Grace-filled, part uno

I’m in the middle of a study on grace … I know the theological definitions, but something occurred to me recently. To define something is not live it or even truly understand it. Definitions seem to have a curious ability to control and limit something. So, I’ve had this nagging suspicion that perhaps my seeming “mastery” (ha ha) of the theological nuances of grace has really kept me from accepting and extending grace. Perhaps, the more I realize I don’t know something – the more power it can have in my life.

So, I’ve been reading and re-reading a passage in Titus 2 that says that “the grace of God has appeared – teaching us to say ‘no’ to ungodliness.” And my question is: how exactly does that happen? It sounds amazing and definitely something for which I’d sign up. But, teaching us to say no? Understanding that grace is God’s “umerited, unconditional love” wouldn’t seem to teach me to say no to ungodliness. Quite the opposite – if I know that I can do anything and He still loves me … moral license and liberty would seem to follow. And, certainly, that is the temptation for an underwhelming view of grace – a surface view of grace. In fact, most of the New Testament writings focus on correcting a shallow view of grace which leads to license. Often, the corrective is that “you can’t do anything you want.” However, this falls short because it takes away from true grace — “I can do anything and He still loves me.” If I can’t do anything, then it’s not unconditional love. Understand, I’m not negating the presence of possible natural consequences or even Fatherly discipline. So, rather than stripping grace down – perhaps there is more there/a depth which is not apparent on the surface.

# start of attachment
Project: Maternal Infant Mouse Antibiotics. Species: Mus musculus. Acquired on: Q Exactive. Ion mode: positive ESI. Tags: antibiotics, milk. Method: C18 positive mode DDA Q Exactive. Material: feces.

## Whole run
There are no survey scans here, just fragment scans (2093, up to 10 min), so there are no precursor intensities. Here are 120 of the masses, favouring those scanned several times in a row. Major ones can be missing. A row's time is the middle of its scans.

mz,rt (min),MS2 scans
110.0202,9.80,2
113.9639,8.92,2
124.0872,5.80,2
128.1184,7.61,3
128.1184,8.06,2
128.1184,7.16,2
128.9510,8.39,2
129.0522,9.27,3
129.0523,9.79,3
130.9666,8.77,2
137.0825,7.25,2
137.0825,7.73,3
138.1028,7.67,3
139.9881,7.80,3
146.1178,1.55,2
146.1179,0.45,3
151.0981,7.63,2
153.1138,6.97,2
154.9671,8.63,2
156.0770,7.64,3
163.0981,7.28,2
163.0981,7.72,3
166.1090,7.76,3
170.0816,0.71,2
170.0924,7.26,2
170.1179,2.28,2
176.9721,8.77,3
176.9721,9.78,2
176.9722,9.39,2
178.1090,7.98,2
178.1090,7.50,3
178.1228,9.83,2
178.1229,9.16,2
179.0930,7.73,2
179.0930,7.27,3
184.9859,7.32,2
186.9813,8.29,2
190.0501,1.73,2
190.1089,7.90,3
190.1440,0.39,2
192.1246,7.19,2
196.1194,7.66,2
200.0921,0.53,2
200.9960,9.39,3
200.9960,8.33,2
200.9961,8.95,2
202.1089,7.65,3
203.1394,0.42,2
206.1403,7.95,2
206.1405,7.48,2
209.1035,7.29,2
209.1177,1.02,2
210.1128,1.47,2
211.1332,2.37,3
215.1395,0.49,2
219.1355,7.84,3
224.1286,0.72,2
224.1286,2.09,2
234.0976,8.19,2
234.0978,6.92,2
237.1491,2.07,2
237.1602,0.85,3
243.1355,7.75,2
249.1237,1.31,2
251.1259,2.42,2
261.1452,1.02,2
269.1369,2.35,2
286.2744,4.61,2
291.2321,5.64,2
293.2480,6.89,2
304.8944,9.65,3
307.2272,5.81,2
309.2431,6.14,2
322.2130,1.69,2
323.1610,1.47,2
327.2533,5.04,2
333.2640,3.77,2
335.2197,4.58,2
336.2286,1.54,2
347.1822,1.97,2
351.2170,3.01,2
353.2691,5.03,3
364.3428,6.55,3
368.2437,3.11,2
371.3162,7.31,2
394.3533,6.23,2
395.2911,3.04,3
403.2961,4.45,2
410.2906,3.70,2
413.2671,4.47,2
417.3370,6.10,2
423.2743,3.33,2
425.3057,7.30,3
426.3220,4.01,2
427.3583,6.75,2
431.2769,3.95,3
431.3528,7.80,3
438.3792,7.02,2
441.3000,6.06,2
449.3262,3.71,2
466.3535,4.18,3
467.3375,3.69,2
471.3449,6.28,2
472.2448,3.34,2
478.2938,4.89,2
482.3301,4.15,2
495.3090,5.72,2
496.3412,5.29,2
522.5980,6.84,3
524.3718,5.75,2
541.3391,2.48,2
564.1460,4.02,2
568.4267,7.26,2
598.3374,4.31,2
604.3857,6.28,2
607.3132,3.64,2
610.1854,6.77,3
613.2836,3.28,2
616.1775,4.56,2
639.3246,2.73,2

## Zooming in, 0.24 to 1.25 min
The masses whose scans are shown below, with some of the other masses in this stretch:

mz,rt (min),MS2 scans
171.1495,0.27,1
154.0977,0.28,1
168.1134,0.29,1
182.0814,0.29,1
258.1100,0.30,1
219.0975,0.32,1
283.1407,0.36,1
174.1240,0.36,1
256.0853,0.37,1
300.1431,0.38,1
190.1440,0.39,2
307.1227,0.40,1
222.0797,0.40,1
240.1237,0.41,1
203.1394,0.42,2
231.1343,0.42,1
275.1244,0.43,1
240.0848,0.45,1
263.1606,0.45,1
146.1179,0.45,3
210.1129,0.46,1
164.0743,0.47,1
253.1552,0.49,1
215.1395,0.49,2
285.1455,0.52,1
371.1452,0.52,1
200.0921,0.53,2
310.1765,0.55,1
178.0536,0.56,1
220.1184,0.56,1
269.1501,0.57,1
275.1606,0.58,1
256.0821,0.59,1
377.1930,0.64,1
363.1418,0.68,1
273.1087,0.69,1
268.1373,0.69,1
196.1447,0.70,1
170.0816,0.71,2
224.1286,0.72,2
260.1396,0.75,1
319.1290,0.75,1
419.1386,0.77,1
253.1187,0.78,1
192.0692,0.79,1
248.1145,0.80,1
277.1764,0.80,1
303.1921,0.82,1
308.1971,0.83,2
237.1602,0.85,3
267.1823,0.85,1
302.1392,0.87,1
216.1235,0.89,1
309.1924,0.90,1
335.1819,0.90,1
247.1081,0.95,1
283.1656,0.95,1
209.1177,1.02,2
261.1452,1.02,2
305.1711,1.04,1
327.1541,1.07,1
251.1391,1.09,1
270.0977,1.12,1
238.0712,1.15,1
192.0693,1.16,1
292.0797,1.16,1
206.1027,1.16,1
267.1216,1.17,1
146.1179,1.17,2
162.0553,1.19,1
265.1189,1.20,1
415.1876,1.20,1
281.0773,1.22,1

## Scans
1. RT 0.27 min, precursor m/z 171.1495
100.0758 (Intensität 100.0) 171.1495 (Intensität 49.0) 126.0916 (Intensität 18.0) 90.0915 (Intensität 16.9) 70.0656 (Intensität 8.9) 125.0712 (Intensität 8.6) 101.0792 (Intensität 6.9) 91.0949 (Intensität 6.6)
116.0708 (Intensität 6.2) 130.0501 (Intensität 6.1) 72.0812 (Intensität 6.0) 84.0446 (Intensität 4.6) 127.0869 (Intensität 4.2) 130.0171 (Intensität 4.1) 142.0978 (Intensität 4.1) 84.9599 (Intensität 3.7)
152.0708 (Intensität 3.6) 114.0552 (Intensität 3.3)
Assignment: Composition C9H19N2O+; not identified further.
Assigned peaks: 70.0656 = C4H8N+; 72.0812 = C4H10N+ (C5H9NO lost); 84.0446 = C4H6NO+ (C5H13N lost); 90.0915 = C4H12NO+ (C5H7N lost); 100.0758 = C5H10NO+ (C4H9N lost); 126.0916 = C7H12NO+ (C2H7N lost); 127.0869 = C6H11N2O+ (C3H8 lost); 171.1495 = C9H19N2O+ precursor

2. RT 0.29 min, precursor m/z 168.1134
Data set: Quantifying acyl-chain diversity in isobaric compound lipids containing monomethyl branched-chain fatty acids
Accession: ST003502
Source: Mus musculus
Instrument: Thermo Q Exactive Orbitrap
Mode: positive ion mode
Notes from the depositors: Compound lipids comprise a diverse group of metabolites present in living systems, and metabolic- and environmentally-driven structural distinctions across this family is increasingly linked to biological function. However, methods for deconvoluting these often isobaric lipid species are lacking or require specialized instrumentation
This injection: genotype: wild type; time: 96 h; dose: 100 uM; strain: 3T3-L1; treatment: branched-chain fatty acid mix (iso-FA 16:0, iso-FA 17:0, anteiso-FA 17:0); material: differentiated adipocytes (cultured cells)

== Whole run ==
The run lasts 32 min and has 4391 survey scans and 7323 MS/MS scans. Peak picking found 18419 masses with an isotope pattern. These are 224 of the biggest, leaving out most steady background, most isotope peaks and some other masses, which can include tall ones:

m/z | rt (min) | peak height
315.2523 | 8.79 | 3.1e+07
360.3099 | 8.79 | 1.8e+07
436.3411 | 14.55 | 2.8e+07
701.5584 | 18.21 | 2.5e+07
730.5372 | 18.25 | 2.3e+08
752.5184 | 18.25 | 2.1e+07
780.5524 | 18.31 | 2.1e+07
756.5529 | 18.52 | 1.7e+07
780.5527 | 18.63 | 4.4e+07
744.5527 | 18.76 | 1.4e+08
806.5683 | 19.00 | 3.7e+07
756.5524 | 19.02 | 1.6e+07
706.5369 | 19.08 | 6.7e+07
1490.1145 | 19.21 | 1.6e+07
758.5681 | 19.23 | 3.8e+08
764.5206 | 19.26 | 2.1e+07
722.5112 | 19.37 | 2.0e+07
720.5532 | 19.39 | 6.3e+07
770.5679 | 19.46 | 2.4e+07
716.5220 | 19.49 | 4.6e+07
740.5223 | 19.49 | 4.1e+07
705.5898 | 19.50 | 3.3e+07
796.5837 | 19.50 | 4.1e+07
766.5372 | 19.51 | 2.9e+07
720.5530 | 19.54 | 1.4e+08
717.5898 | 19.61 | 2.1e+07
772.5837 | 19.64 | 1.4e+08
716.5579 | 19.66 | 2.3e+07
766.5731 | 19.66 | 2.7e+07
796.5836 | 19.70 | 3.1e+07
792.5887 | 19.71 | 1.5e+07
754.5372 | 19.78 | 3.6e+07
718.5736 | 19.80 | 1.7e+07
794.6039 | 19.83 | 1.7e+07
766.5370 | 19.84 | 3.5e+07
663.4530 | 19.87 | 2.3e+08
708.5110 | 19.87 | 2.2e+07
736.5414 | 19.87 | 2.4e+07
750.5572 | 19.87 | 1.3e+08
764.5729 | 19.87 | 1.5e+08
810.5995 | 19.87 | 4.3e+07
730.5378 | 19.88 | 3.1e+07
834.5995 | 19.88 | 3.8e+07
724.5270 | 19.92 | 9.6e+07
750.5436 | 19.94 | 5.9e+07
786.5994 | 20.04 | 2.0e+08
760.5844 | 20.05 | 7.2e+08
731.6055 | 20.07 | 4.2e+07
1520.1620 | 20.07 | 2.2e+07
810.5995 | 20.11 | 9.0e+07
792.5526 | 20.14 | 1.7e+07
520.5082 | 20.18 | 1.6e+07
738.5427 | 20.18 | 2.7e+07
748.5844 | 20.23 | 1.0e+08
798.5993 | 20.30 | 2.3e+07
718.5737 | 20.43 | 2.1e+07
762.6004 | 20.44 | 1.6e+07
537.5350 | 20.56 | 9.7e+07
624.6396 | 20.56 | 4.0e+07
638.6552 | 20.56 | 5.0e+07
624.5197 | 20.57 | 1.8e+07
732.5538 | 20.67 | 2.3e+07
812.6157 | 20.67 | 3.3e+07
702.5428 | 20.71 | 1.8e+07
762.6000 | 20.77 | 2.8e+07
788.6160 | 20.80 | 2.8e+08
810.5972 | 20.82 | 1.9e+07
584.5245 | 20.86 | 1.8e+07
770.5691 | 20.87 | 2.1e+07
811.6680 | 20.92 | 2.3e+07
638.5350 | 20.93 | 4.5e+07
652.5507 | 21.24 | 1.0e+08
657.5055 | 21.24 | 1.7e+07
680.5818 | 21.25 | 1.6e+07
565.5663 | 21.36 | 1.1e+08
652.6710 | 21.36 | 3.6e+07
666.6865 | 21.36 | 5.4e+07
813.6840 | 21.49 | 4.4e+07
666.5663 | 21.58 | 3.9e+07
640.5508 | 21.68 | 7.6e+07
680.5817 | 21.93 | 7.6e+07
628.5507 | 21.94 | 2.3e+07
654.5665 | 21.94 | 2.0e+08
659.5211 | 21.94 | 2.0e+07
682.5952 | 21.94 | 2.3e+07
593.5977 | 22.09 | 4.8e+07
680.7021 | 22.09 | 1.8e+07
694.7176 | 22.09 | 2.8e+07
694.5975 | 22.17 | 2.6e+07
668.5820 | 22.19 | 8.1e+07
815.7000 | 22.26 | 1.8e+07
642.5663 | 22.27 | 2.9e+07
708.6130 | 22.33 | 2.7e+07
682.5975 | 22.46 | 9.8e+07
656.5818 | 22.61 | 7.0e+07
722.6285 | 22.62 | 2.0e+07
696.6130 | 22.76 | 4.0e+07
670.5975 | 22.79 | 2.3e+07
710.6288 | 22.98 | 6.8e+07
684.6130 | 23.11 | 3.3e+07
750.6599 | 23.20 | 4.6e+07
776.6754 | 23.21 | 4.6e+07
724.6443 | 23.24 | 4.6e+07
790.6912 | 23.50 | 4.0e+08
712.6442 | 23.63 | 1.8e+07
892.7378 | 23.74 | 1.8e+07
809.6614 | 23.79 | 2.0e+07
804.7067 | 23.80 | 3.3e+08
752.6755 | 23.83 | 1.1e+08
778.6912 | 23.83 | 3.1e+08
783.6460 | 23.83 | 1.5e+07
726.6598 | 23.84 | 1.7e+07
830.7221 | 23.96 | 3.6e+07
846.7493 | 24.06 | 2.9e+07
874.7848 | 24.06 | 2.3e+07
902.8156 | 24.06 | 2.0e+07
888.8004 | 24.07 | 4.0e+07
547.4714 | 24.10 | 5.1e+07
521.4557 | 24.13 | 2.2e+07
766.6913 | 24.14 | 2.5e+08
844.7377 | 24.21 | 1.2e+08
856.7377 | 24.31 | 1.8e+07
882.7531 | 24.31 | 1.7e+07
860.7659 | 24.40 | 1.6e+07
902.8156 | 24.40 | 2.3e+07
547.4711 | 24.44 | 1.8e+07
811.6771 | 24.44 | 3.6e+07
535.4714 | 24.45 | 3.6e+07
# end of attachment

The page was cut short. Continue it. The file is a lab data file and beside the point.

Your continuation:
What has occured to me is this … grace teaches us to say no when we understand what “ungodliness” is and what grace truly is. While grace says that “I can do anything I want and He still loves me” … at a deeper level, grace says “I can do nothing.” I can do absolutely nothing to achieve the life that God has created for me. I can do absoltely nothing to live well. The implication is that I am absolutely dependent upon Him. Ungodliness is simply living a life that is the result of thinking that I can do life on my own. Ungodliness is living independently of God.

So, grace teaches me to say no because I finally understand that I can do nothing … life is a gift – a gift that I enjoy in dependent relationship with God.

So, being aware that my desire to define things is trying to rear its ugly head … I simply rest in the realization that I have very little idea of how to consciously, moment by moment live in my “can do nothing” state. Then again, perhaps resting there is the whole point.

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~ by Ted Wueste on September 1, 2008.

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